A friend of mine Greg May is based down in Butuan and its how I originally came to hear of the Butuan boats and their voyage. Historically they are a traditional boat of the Philippines and something you will come across on many photos well at least their logo design if not a real boat! Historically they are the the first wooden watercraft ever excavated in Southeast Asia.
Festival wise the Balanghai festival is celebrated in Butuan, Agusan del Norte in commemeration of the coming of the migrants from Borneo and Celebes to the Philippines on Balangay boats. Upon arrival in the 16th Century by the Spanish they quickly realised the Filipino people had a very organised network of towns and villages that they had given the name Barangays to. Now this is historically how important these boats are as the Austronesian word for “sailboat” is balangay and barangay originated from the sailboat name. How the coin of phrase developed is probably in relation to the network and things moving via the boats either way the importance of the boats to the Philippines being an island people is more than just a simple use of passage but historically its part of the Philippines and its development over the centuries.
Question where am I going with this? Now the issue is there were voyages made by Butuan boats and more planned as you can see below :-
The Balangay Voyage (EXTRACT FROM WIKIPEDIA)
The balangay replica docked at CCP Harbor Manila after its South East Asian expedition.
In 2009, the Kaya ng Pinoy, Inc. that conquered Mt. Everest in 2006 announced plans to re-construct the Balangay boat, with the help of Badjao and other tribal members. The Balangay will be sailed, tracing the routes of the Filipino Ancestors during the waves of Austronesian settlement throughout the Malay region and the Pacific.The special wood for construction came from the established traditional source in southern Philippines, specifically Tawi-Tawi. The team have pinpointed Badjao master boat builders, whose predecessors actually built such boats, and used traditional tools during the construction. The balangay was constructed at Manila Bay, at the Cultural Center of the Philippines Complex.The Balangay, navigated without the use of instruments, and only through the skills and traditional methods of the Filipino Sea Badjao people, will tour the Philippines travelling from Luzon through the Visayas to Mindanao, and Sulu, stopping off at numerous Philippine cities along the way to promote the project. The journey around the Philippine islands will cover a distance of 2,108 nautical miles or 3,908 kilometers. The second leg will see the Balangay navigate throughout South East Asia through to 2010, then Micronesia and Madascar the following year. The Balangay will then venture across the Pacific onward to the Atlantic and all the way around the world and back to the Philippines from 2012 to 2013.At February 4, 2011, the team arrived at Butuan City.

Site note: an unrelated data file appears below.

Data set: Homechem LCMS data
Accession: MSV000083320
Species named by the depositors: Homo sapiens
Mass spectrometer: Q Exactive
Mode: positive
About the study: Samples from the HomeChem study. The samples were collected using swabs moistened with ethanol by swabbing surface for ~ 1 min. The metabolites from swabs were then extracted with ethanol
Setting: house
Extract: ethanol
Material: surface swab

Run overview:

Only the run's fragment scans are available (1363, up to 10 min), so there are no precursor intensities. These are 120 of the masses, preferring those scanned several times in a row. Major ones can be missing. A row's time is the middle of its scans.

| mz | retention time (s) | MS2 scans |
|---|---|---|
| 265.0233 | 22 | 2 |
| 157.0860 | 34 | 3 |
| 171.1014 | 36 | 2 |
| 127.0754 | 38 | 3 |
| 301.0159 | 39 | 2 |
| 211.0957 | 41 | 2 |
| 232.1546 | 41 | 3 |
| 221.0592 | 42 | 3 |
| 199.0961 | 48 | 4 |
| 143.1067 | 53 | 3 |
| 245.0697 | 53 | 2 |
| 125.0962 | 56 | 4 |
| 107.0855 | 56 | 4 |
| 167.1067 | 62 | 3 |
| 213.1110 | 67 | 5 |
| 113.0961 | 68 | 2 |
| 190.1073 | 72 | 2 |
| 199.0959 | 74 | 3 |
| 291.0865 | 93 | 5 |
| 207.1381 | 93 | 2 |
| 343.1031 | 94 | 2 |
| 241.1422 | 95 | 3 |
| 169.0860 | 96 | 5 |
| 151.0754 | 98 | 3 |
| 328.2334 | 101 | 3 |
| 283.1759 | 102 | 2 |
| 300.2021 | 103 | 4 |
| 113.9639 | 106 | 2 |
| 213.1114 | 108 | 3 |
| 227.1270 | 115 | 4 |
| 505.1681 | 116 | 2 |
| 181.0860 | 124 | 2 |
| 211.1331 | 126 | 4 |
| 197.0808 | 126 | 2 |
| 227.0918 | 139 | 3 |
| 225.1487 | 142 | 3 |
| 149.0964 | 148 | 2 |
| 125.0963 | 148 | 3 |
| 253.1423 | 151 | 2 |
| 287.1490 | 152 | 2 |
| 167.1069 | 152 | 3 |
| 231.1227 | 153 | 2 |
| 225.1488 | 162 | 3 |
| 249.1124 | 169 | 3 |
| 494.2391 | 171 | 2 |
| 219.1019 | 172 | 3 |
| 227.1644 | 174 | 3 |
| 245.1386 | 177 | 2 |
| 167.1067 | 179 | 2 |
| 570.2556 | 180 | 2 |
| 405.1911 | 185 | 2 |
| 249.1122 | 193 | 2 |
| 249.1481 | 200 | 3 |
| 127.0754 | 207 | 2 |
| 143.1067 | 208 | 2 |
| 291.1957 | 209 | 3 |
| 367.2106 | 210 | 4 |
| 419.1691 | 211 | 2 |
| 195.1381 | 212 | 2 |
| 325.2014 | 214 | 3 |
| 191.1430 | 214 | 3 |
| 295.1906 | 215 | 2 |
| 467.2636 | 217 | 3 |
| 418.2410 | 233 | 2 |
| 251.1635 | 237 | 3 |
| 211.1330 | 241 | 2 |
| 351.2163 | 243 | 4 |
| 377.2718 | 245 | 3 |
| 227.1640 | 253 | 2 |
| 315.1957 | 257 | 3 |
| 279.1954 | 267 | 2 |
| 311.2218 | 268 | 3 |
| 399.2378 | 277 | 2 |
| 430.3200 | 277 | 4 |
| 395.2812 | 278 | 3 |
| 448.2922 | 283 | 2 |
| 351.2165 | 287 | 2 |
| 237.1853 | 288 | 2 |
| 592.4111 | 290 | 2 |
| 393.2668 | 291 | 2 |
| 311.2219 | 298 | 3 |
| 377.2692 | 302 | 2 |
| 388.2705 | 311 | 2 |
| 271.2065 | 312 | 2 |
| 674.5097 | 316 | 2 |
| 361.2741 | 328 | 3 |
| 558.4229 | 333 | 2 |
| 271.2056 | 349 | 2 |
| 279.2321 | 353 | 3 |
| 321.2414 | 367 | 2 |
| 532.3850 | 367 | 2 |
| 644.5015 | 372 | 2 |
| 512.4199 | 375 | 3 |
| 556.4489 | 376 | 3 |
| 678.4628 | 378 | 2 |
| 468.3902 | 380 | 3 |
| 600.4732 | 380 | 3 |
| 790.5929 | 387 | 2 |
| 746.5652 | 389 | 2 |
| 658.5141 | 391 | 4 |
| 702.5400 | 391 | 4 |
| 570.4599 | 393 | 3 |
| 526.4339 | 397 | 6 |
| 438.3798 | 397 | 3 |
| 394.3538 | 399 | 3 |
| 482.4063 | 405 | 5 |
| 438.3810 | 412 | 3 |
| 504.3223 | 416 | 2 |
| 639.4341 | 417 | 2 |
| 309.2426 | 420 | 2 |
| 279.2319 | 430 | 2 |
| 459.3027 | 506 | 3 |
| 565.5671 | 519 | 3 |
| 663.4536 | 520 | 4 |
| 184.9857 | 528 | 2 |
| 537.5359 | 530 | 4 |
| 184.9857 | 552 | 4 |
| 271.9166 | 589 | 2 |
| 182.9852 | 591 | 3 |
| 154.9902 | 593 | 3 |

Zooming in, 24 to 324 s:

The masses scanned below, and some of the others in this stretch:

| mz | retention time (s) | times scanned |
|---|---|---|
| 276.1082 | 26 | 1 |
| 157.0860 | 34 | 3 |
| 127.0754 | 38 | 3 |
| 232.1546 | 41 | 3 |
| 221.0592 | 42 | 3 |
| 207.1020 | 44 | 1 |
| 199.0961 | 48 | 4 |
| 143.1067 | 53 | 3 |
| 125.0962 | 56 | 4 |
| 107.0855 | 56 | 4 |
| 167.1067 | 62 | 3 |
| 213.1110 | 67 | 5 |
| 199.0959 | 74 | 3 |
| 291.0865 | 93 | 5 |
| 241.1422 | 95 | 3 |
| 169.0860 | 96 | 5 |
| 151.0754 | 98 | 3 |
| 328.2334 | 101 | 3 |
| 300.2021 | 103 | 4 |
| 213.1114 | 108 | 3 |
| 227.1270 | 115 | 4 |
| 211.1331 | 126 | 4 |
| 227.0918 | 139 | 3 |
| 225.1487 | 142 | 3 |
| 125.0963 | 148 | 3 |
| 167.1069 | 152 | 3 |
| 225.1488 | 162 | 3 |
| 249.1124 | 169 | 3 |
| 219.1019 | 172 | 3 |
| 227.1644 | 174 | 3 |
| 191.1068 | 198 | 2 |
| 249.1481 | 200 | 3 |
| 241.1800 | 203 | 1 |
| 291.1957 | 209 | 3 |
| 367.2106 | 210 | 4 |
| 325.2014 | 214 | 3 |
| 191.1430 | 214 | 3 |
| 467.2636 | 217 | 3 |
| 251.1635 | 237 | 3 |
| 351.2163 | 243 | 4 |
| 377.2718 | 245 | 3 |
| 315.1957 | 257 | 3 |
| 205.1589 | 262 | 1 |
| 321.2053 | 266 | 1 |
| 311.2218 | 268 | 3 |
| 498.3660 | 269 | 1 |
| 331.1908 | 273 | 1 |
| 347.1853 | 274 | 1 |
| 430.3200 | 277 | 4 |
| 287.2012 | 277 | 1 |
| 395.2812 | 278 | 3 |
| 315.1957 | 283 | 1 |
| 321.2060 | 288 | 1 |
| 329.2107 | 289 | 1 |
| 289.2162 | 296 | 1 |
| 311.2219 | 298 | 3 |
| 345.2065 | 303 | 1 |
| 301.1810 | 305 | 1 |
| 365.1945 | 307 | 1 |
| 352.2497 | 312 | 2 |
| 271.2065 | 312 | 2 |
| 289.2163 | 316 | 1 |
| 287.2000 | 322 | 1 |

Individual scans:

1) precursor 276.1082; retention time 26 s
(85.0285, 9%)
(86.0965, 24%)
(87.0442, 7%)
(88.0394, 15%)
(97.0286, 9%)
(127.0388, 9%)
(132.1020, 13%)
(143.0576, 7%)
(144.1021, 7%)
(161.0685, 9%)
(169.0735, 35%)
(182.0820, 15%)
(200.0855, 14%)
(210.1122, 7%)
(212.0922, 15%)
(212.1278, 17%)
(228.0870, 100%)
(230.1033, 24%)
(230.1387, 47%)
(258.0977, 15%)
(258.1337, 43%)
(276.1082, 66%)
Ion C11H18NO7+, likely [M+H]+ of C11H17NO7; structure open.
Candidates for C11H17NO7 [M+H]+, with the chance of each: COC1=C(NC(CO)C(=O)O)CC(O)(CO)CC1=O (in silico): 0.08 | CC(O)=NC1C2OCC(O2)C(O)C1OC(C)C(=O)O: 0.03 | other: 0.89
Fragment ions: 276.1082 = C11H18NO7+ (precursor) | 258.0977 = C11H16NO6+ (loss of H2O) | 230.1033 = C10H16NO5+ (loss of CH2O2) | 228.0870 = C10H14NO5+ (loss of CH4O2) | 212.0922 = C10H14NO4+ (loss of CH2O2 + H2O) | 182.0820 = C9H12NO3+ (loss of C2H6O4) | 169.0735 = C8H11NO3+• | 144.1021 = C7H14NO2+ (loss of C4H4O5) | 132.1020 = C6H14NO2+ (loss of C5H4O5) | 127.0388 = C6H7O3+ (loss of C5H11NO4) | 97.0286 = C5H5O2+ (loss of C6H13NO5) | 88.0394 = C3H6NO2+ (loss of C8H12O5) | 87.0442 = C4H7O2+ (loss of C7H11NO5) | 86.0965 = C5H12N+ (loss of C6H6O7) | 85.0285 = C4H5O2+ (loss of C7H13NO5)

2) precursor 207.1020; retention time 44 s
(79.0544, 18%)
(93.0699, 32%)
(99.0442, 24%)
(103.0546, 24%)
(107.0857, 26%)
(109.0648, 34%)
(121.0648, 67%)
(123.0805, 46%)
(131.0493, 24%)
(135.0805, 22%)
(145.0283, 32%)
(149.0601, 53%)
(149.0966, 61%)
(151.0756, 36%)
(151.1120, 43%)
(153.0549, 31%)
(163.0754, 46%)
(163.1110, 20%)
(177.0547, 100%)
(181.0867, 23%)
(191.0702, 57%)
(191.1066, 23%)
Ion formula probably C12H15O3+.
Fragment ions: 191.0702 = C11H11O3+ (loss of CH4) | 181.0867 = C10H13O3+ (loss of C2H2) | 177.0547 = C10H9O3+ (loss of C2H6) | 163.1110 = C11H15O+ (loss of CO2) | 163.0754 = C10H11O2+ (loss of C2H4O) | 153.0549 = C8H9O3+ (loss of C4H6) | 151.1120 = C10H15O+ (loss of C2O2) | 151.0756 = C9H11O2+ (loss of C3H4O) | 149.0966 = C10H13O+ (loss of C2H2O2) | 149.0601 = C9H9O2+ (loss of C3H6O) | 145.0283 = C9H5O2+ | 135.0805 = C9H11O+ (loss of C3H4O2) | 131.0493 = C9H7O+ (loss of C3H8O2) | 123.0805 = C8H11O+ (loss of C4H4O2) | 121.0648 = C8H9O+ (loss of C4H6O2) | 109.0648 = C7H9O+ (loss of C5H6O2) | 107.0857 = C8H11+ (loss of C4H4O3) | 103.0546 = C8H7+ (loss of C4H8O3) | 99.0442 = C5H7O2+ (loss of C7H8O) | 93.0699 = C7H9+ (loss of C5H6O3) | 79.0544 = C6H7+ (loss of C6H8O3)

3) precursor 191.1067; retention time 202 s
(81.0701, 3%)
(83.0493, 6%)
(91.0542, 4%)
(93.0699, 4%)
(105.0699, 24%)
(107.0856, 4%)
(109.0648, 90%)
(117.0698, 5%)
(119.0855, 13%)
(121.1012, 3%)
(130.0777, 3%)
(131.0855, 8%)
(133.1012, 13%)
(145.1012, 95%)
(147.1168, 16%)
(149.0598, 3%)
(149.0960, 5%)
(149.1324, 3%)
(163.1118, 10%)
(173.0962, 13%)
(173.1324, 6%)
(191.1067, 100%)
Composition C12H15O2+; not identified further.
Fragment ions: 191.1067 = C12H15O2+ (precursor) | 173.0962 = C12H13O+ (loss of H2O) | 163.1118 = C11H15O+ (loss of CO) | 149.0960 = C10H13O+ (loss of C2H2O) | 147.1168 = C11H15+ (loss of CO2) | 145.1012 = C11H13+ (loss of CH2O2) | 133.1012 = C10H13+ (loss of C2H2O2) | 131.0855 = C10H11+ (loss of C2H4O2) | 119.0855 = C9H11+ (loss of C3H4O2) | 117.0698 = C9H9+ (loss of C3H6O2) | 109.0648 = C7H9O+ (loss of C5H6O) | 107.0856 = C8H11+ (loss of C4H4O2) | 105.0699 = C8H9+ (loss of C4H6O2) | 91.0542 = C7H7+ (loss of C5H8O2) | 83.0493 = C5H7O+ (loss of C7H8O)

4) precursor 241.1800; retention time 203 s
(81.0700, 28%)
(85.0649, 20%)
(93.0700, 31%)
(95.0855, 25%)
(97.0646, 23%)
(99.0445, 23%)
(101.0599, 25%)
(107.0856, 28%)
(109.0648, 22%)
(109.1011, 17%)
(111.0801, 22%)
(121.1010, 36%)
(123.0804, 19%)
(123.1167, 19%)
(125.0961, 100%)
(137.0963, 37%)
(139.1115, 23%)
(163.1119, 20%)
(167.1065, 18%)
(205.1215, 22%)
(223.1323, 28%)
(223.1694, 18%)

The balangay will navigate by the old method used by the ancient mariners – steering by the sun, the stars, the wind, cloud formations, wave patterns and bird migrations. Valdez and his team will rely on the natural navigational instincts of the Badjao. Apart from the Badjao, Ivatan are also experts in using the boat, a nation of over 90 million people living in the second largest island nation in the world. The voyage also aims to install Enrique De Malacca, the Indo-Malay, his rightful place in history as the first circum-navigator of the world.Their vessel, named "Ngandahig",can also be compared to the Hokulea voyages, and the voyages of the Polynesian Voyaging Society.
Now here is my issue the boats are a national pride, have used local tribes to construct them as well as gaining international fame and recognition as the news article above shows from CNN and I came across the Butuan boats all over the internet if you do a Google for them. So why is it that a boat is dumped in dry dock like this? From just knowing Greg May you will become very aware he knows his stuff when it comes to boats from sailing to constructing them which is how this photo appeared on the internet as his concerns for the boat as well as the fact its been built by hard work of local native people. Its a bit of a kick in the teeth for something that should be something kept in loving good condition. Greg’s own words describing the current docking situation.
“This hull is already damaged due to ignorance. Note the inverted keel and the stabilizing points against the weaker parts of the hull. Further, the keel is resting on an uneven bed of rocks and the supports are to keep the hull from listing during tidal shifts. Last time I saw the hull, last month, the port hull was submerged about at 40%, or approximately 2′ above the mean water line. This is why hulls rot quickly. The difference between the care of the private boat versus the care of this ‘historical treasure’ speaks for itself. Very sad.”
Greg has also been kind enough to send over a photo of how the boat should be docked to preserve it from damage as shown below.
For me being business minded as well it seems a bit of a waste of opportunity on something the tourism industry could use to promote localised tourism and travel instead of leaving a boat literally to rot. I find myself when wondering around the Philippines that you wish there was more to do and here is a prime example of something that could be doing more if managed by a skille
d crew even if its used as a “traditional and historic” boat cruise. If it pays the crews salary and the cost of maintenance surely its a win win situation?
If your heading down to Butuan or want to know more about what is going on there drop by ButuanExpats.com